The Indonesian festival is organized by the Goethe Institut with a big team of volunteers from Paramadina university, who have been working with the Institut since 2010. Gilang Hendyanto, Paramadina student and festival volunteer, said that the festival takes nearly a year to prepare. He decided to volunteer because he likes the format of the event, which includes science shows and fun experiments to get children involved.
"I came from Sidoarjo [East Java] and like most remote spots in Indonesia, we see school as something conventional. We learn something by reading books and there is no other model of study, let alone experiments. Science Film Festival offers an alternative form of education not just for the students, but also the teachers, that science can be taught through films and simple experiments," he said.
When Gilang first joined the festival as a volunteer in 2013, he was impressed and immediately felt the need to bring the program to his home town. This often happens among volunteers. He then invited Zamroni, teacher and owner of an alternative night school in Sidarjo, to the festival in Surabaya in an effort to spread the fun concept of learning that the festival carries. The following year, the Science Film Festival expanded to Sidoarjo and saw 800 visitors during two days of event.
Gilang, who recently graduated from the internet and technology program, said the work was stressful and yet addictive because the final result of seeing happy students at the festival always pays off. Furthermore, he gets to talk to teachers who are enlightened about learning methods after seeing their experiments.
Dwi Nurwahjudi, headmaster of SDN 009 elementary school in Malinau, said he was happy to see the experiments that Gilang performed with fellow volunteer Vito Ramdani at the school and invited the team to come back to his school next year.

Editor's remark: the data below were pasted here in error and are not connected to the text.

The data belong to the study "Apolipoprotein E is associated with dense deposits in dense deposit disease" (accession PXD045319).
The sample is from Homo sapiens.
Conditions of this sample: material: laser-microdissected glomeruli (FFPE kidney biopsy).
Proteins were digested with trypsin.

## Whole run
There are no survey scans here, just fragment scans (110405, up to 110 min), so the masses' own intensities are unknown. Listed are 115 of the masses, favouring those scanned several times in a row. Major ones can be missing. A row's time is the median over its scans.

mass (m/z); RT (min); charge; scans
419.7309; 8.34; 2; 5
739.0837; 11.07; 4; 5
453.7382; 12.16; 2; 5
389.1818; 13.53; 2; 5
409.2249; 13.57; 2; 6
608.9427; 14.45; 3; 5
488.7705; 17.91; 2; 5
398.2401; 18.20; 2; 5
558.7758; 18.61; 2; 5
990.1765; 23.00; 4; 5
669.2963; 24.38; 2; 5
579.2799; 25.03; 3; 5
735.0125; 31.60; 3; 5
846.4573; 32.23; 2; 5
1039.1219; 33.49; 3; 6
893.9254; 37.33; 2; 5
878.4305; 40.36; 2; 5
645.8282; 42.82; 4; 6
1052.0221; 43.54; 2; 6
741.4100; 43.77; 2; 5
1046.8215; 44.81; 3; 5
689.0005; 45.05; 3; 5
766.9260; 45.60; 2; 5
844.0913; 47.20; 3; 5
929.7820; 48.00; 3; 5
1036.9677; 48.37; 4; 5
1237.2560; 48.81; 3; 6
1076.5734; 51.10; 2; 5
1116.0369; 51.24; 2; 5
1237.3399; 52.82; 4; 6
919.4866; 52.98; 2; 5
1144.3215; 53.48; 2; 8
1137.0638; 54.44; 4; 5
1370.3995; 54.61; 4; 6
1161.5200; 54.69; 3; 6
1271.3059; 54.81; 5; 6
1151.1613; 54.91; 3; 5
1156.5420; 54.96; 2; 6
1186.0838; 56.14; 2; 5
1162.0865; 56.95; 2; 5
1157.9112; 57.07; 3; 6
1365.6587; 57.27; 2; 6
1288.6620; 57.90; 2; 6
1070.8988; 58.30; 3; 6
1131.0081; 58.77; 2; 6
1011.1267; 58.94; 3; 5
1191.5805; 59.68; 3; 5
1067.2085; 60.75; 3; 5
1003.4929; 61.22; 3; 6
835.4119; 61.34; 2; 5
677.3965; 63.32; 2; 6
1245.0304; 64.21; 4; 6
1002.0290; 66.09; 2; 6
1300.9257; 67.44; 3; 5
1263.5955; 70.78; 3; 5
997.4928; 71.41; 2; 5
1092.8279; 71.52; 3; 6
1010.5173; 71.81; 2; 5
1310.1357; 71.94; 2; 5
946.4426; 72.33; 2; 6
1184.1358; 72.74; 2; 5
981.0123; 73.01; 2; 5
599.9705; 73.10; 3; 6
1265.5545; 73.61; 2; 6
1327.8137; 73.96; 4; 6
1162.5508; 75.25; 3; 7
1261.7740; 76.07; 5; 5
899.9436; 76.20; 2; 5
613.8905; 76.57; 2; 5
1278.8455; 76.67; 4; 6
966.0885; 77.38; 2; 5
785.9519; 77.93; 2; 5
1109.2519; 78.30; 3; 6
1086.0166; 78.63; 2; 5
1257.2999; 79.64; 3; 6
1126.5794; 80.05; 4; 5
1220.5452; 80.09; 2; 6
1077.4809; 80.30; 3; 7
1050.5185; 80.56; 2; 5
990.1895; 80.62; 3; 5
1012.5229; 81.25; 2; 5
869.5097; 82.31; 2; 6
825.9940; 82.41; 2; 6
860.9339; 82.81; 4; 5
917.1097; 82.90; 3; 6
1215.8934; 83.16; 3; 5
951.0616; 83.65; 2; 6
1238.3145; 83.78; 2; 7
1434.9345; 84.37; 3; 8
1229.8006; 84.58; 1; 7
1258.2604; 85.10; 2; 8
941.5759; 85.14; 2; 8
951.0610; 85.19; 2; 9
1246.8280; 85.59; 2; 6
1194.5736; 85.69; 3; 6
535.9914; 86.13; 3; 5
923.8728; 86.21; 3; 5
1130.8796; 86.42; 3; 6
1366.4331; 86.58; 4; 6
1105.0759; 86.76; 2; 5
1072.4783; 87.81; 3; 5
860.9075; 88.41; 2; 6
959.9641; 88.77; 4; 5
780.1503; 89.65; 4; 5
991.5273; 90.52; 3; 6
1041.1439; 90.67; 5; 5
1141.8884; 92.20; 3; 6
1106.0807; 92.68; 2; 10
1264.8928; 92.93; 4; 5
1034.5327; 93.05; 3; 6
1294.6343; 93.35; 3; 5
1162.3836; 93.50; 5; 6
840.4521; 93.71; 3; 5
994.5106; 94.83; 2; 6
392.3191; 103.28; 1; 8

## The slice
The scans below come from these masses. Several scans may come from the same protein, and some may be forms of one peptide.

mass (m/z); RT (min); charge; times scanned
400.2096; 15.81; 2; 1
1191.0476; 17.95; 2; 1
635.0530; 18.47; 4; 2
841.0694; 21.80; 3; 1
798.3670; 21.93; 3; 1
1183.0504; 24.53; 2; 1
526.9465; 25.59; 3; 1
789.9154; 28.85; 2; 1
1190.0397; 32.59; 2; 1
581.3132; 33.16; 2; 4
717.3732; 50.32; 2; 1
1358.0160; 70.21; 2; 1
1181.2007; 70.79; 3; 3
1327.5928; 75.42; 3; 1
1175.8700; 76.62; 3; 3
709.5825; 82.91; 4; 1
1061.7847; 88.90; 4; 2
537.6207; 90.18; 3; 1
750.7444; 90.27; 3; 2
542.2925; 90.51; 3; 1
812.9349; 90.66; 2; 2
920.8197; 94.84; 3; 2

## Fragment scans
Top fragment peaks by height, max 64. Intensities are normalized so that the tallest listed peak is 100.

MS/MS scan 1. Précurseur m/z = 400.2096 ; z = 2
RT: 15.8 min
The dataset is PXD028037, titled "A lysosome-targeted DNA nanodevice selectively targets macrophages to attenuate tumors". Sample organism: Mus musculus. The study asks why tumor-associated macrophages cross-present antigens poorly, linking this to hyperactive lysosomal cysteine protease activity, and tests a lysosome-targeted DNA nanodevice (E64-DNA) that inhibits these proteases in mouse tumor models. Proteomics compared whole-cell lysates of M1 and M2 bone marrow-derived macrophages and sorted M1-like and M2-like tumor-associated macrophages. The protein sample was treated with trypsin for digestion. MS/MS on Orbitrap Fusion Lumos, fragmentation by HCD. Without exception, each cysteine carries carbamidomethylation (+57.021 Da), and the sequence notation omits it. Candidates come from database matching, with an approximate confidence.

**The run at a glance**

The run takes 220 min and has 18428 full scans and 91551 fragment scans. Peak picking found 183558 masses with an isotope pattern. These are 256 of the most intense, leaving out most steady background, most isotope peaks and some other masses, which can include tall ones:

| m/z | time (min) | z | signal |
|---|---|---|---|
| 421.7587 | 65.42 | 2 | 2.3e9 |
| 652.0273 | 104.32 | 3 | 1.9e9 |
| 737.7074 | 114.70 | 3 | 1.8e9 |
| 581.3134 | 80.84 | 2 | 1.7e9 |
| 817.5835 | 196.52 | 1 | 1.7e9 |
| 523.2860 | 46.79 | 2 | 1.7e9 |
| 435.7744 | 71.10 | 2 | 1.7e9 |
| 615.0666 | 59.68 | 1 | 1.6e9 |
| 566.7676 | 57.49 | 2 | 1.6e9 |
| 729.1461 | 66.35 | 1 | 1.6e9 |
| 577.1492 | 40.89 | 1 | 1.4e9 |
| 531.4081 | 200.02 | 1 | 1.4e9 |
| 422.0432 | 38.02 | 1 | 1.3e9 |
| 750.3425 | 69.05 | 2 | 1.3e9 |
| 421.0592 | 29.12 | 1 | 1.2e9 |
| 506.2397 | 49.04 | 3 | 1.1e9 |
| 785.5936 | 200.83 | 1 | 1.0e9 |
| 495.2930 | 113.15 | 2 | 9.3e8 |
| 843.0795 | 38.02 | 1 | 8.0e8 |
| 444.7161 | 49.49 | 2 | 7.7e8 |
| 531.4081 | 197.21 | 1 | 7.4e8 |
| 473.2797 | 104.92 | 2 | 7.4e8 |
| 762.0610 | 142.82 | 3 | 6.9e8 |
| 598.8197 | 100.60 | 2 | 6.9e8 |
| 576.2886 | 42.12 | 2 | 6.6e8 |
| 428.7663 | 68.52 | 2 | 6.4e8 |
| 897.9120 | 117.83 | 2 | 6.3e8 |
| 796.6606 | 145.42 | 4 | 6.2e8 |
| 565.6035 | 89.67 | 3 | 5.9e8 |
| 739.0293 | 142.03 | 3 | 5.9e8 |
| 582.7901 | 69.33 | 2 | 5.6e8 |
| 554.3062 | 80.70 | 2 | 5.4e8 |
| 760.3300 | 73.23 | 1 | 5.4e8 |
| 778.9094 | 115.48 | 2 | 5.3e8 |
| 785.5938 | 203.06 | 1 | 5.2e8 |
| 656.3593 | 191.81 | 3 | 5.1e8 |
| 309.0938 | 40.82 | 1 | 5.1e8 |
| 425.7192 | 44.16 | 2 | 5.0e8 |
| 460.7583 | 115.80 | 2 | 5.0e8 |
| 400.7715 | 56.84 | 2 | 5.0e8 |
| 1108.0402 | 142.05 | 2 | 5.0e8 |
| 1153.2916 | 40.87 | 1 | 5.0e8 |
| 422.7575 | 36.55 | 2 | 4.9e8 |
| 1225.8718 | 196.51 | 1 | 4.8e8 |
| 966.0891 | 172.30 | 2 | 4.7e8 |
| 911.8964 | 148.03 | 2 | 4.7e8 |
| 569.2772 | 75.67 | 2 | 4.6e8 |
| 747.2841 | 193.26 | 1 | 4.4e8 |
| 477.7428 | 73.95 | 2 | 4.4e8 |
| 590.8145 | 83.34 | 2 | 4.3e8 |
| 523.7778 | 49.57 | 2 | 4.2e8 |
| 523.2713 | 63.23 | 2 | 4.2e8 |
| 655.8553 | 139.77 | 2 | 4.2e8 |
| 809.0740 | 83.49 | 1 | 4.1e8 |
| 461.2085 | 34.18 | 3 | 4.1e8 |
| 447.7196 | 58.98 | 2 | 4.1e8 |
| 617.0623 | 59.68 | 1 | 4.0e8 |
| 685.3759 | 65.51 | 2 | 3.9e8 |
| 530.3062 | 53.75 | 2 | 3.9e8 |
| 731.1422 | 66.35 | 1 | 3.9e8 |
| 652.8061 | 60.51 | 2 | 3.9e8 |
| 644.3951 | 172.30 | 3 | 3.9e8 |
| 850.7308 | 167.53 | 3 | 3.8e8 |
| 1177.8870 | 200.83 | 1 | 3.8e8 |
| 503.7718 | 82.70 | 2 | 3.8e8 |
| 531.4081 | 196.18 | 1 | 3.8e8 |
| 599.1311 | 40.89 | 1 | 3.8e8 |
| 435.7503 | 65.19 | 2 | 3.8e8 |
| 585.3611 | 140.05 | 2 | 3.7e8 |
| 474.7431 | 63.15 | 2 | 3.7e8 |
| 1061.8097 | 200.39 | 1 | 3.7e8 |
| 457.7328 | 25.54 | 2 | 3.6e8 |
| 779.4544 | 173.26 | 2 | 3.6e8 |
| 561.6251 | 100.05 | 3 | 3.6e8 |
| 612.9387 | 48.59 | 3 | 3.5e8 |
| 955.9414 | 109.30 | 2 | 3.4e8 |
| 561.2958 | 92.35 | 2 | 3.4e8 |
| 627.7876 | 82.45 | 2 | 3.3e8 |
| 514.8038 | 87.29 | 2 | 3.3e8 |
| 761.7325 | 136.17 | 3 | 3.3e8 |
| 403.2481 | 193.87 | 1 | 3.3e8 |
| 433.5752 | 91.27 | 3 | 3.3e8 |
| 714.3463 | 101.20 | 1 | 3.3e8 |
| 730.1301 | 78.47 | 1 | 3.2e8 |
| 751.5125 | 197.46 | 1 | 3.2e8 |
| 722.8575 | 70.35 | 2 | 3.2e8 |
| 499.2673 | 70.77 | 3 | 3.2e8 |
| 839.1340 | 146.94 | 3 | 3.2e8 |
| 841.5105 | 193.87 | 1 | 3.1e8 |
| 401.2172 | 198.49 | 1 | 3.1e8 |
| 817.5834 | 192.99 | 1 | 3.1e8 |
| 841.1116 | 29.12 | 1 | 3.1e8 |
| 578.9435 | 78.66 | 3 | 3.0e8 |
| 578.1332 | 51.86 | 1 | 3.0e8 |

"We didn't know that it was that easy to teach students about the concept of weights, the drowning and the floating objects and by using simple materials too," he said.
Science Film Festival is currently the biggest access-to-knowledge program by the Goethe Institut. Last year, the Science Film Festival saw over 750,000 visitors in 16 countries, including 60,000 in Indonesia. Even so, Elizabeth said the measure of success of the festival goes beyond the numbers because they see the festival as a long form of educational investment for their young spectators.
"I believe some of those children will remember they see good films in the festival and gain knowledge from the program," she said.
Science Film Festival Indonesia 2016 is a collaboration between the Goethe-Institut in Jakarta, Bosch, Siemens, the Embassy of the Federal Republic of Germany in Jakarta, Schulen: Partner der Zukunft, Sahid Hotels, The Ministry of Education and Culture of Indonesia, Satya Wacana Christian University Salatiga and Paramadina University.
The Jakarta Globe is a media partner of the festival.